Haha… well that’s maybe something I don’t share with the Hawaiians! In the restaurant Cha Chaan Teng, in Holborn, we serve a slightly ‘posher’ version of the macaroni soup with spam and egg, where we make the bone broth from scratch, and then make some fresh pork and prawn wontons, and top it all off with the fried spam and fried egg. We also serve it with a selection fresh greens, veg and pickled carrots to get a good balance of flavour, texture and colour into the dish. My favourite way of eating it at the restaurant however, is the spam crusty roll (Spam, covered in panko and a coconut shallot crumb, deep fried and topped with a fried quail egg, and some sriracha mayo). At home – I must admit, once in a while, I might have a bowl of instant noodles with a slice of Spam here or there, but only really after a night out….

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Lion head seafood fishcake crusty roll w/minced prawn, fish and crab meat, water chestnut, toasted rice crunch, sriracha // Panko covered spam, tossed in coconut shallot crunch, fried quail egg, sriracha, chilli, carrot and coriander pickle.

If you wanted to persuade someone to eat spam, maybe someone who ate it at school and has disliked it ever since, what would you cook for them to best showcase it?

That crispy roll with spam…

Can you tell me about your Holborn restaurant and the thinking behind its menus and philosophy? Were there a few eye-blinks when you mentioned cooking with spam?

There were many “eye blinks” at the beginning, but over time, the customers have grown to understand that the food I have created at Cha Chaan Teng is playful, but most of all, very tasty. The idea behind the menu was that we would take the ‘essence’ of a classic Cha Chaan Teng and, as the owners (Splendid Restaurant Group) of CCT like to say, “flip it on it’s head”, with dishes that have influence from both the Western and Eastern world. This is exactly what the biggest and best CCT’s in Hong Kong have become – a miss match of more-ish foods from around the world- that Hong Kong Chinese have somehow found a craving for at some point in time.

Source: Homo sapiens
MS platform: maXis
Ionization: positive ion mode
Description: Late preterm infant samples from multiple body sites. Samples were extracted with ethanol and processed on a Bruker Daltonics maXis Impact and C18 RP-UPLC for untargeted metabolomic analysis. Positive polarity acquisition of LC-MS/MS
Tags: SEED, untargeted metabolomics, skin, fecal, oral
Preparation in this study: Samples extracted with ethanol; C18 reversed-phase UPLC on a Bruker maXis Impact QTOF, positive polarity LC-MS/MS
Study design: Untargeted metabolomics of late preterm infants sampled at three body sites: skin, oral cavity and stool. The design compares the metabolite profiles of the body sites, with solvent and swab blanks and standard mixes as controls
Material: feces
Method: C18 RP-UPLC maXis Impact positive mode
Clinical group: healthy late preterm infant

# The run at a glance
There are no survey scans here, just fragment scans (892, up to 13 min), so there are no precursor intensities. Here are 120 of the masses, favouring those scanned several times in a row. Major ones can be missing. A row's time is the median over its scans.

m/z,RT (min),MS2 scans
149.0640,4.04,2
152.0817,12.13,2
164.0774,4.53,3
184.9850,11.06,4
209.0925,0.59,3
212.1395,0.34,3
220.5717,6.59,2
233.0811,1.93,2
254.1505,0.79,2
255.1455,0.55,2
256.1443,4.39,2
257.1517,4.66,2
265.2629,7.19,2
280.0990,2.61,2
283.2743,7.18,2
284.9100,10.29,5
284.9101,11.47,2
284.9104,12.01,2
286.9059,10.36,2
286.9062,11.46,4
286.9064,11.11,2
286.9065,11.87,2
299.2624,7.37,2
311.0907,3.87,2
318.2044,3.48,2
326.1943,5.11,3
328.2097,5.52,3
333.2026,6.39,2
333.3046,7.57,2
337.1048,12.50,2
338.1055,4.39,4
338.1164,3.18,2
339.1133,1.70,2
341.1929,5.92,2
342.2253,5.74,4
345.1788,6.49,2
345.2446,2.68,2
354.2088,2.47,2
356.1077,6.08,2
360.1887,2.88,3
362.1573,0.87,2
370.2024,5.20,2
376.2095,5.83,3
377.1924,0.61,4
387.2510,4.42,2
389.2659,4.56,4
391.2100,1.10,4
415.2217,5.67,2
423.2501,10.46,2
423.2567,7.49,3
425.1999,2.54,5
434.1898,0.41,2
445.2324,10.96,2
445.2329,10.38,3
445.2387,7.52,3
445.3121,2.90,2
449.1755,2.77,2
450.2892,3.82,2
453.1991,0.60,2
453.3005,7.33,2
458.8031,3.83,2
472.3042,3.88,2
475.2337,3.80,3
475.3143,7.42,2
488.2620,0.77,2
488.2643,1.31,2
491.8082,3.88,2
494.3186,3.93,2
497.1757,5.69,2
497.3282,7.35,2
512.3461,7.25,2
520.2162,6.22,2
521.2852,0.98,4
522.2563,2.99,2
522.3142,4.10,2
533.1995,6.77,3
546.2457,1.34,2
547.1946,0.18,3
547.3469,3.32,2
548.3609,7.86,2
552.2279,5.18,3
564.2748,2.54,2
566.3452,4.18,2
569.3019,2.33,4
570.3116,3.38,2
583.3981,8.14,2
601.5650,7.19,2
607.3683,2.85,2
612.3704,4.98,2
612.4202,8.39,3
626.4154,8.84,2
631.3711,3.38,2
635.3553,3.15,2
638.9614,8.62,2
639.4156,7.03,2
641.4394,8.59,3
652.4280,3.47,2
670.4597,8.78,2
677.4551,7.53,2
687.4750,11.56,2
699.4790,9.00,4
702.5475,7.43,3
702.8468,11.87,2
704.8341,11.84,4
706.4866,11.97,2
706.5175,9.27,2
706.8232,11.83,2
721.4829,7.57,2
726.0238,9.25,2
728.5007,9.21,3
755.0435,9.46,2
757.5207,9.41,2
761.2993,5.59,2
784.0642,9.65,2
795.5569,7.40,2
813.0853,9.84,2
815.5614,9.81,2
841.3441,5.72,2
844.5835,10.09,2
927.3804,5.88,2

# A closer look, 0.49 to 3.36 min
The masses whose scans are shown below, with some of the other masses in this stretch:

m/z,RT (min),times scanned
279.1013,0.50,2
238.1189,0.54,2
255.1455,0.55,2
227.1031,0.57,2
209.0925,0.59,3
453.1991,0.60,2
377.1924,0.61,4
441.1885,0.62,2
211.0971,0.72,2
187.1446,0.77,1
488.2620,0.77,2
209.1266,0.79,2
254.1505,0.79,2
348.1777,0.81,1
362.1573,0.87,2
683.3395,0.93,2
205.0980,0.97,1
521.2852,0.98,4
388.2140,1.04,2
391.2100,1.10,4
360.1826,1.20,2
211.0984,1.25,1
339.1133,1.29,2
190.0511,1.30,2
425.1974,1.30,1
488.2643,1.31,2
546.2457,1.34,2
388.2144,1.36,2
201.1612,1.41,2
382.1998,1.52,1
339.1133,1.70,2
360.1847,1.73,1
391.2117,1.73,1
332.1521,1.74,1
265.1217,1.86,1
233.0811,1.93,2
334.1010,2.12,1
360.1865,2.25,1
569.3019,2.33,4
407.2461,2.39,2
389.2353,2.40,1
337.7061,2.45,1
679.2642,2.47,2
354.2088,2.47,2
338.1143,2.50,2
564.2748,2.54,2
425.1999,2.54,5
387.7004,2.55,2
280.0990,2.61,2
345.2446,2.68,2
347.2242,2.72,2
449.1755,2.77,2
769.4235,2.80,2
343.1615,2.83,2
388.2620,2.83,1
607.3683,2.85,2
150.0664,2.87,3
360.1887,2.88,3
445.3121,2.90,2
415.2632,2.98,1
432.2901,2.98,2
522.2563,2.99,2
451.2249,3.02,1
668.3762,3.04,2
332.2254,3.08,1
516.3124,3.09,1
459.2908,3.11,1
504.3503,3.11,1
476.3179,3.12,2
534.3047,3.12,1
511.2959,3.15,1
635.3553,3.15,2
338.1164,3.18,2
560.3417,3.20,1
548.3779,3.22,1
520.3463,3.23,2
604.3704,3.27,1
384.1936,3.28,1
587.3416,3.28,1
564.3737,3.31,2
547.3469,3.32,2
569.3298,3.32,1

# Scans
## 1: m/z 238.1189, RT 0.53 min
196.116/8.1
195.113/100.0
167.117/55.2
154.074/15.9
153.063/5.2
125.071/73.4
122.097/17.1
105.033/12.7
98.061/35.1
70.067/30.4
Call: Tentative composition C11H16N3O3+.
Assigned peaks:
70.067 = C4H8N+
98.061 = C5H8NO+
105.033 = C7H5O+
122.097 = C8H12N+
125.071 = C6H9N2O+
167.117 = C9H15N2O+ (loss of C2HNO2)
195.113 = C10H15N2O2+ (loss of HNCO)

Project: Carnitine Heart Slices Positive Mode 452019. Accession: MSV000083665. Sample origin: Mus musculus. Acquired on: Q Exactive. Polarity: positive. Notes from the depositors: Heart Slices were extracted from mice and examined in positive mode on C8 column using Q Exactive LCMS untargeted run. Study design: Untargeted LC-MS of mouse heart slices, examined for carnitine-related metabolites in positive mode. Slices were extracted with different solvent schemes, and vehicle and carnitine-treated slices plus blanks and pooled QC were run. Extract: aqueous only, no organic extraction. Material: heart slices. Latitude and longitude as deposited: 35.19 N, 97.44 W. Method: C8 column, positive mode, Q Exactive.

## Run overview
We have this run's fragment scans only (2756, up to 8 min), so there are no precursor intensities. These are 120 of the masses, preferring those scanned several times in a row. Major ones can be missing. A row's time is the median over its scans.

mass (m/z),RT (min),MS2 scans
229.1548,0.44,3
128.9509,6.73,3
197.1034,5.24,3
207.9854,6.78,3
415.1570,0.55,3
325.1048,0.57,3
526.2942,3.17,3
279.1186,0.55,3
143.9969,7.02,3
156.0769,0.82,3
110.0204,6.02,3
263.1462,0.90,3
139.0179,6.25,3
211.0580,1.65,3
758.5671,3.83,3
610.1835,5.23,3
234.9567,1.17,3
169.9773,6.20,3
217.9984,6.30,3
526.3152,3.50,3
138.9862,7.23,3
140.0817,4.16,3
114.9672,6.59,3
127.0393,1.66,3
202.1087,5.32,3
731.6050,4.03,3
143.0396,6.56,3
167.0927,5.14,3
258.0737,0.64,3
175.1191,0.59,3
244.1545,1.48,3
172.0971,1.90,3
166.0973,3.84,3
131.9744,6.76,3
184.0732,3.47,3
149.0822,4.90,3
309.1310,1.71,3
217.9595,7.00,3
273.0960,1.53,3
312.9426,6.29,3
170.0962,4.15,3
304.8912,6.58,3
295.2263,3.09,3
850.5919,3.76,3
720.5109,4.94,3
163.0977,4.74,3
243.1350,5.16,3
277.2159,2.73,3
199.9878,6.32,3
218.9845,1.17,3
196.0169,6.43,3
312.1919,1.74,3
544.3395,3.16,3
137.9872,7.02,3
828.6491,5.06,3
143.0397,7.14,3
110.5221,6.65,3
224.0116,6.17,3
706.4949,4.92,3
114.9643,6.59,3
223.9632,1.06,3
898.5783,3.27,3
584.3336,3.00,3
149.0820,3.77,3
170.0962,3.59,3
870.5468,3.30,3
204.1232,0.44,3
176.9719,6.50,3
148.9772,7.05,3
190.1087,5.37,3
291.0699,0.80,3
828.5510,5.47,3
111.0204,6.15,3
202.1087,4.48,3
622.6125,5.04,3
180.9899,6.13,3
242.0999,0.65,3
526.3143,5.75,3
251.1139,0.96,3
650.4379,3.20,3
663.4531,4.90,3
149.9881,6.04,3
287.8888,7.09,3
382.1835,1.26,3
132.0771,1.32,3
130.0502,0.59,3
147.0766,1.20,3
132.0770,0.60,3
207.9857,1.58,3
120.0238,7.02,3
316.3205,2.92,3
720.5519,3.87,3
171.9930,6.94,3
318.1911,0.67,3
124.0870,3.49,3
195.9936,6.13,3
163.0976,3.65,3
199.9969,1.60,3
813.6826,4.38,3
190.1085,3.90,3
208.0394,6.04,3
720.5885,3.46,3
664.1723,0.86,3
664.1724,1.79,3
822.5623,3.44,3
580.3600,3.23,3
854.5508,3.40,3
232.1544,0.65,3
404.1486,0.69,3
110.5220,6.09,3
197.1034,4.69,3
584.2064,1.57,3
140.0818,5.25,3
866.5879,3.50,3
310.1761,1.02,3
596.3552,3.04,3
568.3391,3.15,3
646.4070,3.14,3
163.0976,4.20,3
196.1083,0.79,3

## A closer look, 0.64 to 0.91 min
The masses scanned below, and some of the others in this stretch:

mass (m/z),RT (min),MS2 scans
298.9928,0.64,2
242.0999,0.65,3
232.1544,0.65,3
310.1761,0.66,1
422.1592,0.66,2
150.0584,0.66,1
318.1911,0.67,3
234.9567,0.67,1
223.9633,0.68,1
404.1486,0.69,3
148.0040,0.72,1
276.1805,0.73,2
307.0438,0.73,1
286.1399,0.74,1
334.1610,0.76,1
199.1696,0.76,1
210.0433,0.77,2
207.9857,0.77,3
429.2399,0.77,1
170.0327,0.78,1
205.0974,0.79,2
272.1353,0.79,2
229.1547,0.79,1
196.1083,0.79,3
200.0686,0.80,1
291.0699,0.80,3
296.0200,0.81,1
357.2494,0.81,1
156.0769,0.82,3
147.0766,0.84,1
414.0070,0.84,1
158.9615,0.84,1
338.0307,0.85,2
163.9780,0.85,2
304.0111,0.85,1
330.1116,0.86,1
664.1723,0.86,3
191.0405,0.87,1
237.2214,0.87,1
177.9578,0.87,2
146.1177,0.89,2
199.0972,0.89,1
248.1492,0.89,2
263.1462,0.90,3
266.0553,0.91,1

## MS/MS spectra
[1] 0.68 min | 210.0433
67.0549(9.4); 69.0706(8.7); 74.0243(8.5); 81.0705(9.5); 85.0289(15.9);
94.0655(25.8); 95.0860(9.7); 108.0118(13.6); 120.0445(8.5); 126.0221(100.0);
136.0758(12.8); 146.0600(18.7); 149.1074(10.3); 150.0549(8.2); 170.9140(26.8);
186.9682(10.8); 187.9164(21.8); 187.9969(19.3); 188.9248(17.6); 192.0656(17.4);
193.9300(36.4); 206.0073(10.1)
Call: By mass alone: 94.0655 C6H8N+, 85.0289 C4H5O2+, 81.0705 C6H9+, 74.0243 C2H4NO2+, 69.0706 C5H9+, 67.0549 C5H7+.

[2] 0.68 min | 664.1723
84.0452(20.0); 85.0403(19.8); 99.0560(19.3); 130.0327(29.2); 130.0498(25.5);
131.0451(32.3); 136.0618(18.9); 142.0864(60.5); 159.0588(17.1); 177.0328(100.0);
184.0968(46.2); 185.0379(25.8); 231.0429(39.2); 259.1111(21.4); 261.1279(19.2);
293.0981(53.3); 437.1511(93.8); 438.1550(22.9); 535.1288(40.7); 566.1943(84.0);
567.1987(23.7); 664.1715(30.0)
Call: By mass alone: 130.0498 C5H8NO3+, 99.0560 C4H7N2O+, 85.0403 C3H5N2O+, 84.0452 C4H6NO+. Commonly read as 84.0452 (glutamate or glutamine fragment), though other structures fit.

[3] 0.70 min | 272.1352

How do customers react to your spam dishes? Are they pleasantly surprised or are you catering to spam lovers already?

Yes, once they have gotten over the word ‘SPAM’ I think most are indeed, pleasantly surprised :).

How versatile is spam as an ingredient?

For the meat eaters out there, it’s pretty versatile, it’s soft and salty, yet can be crisped up easily and balanced out with other flavours. A little bit of spam in you life here or there wont hurt. Apparently, there is much more meat in Spam than the average burger in the UK. (It was mentioned in the BBC news a few years back, that the average economy burger in the UK only has to have 47% meat in it!) Spam is essentially much like the inside of a frankfurter, but again, it’s likely to have a lot more meat in it than the average hot dog… That said, it’s not something that should necessarily be part of your daily diet (there’s quite a lot of salt content in Spam!) So…eat it once in a while, as a guilty pleasure or treat, like a hot dog or a burger and if you have a balanced diet on most days, why not let yourself have a little taste?


Chef Jeremy Pang on twitter

More on the history of spam and the other chefs cooking with it.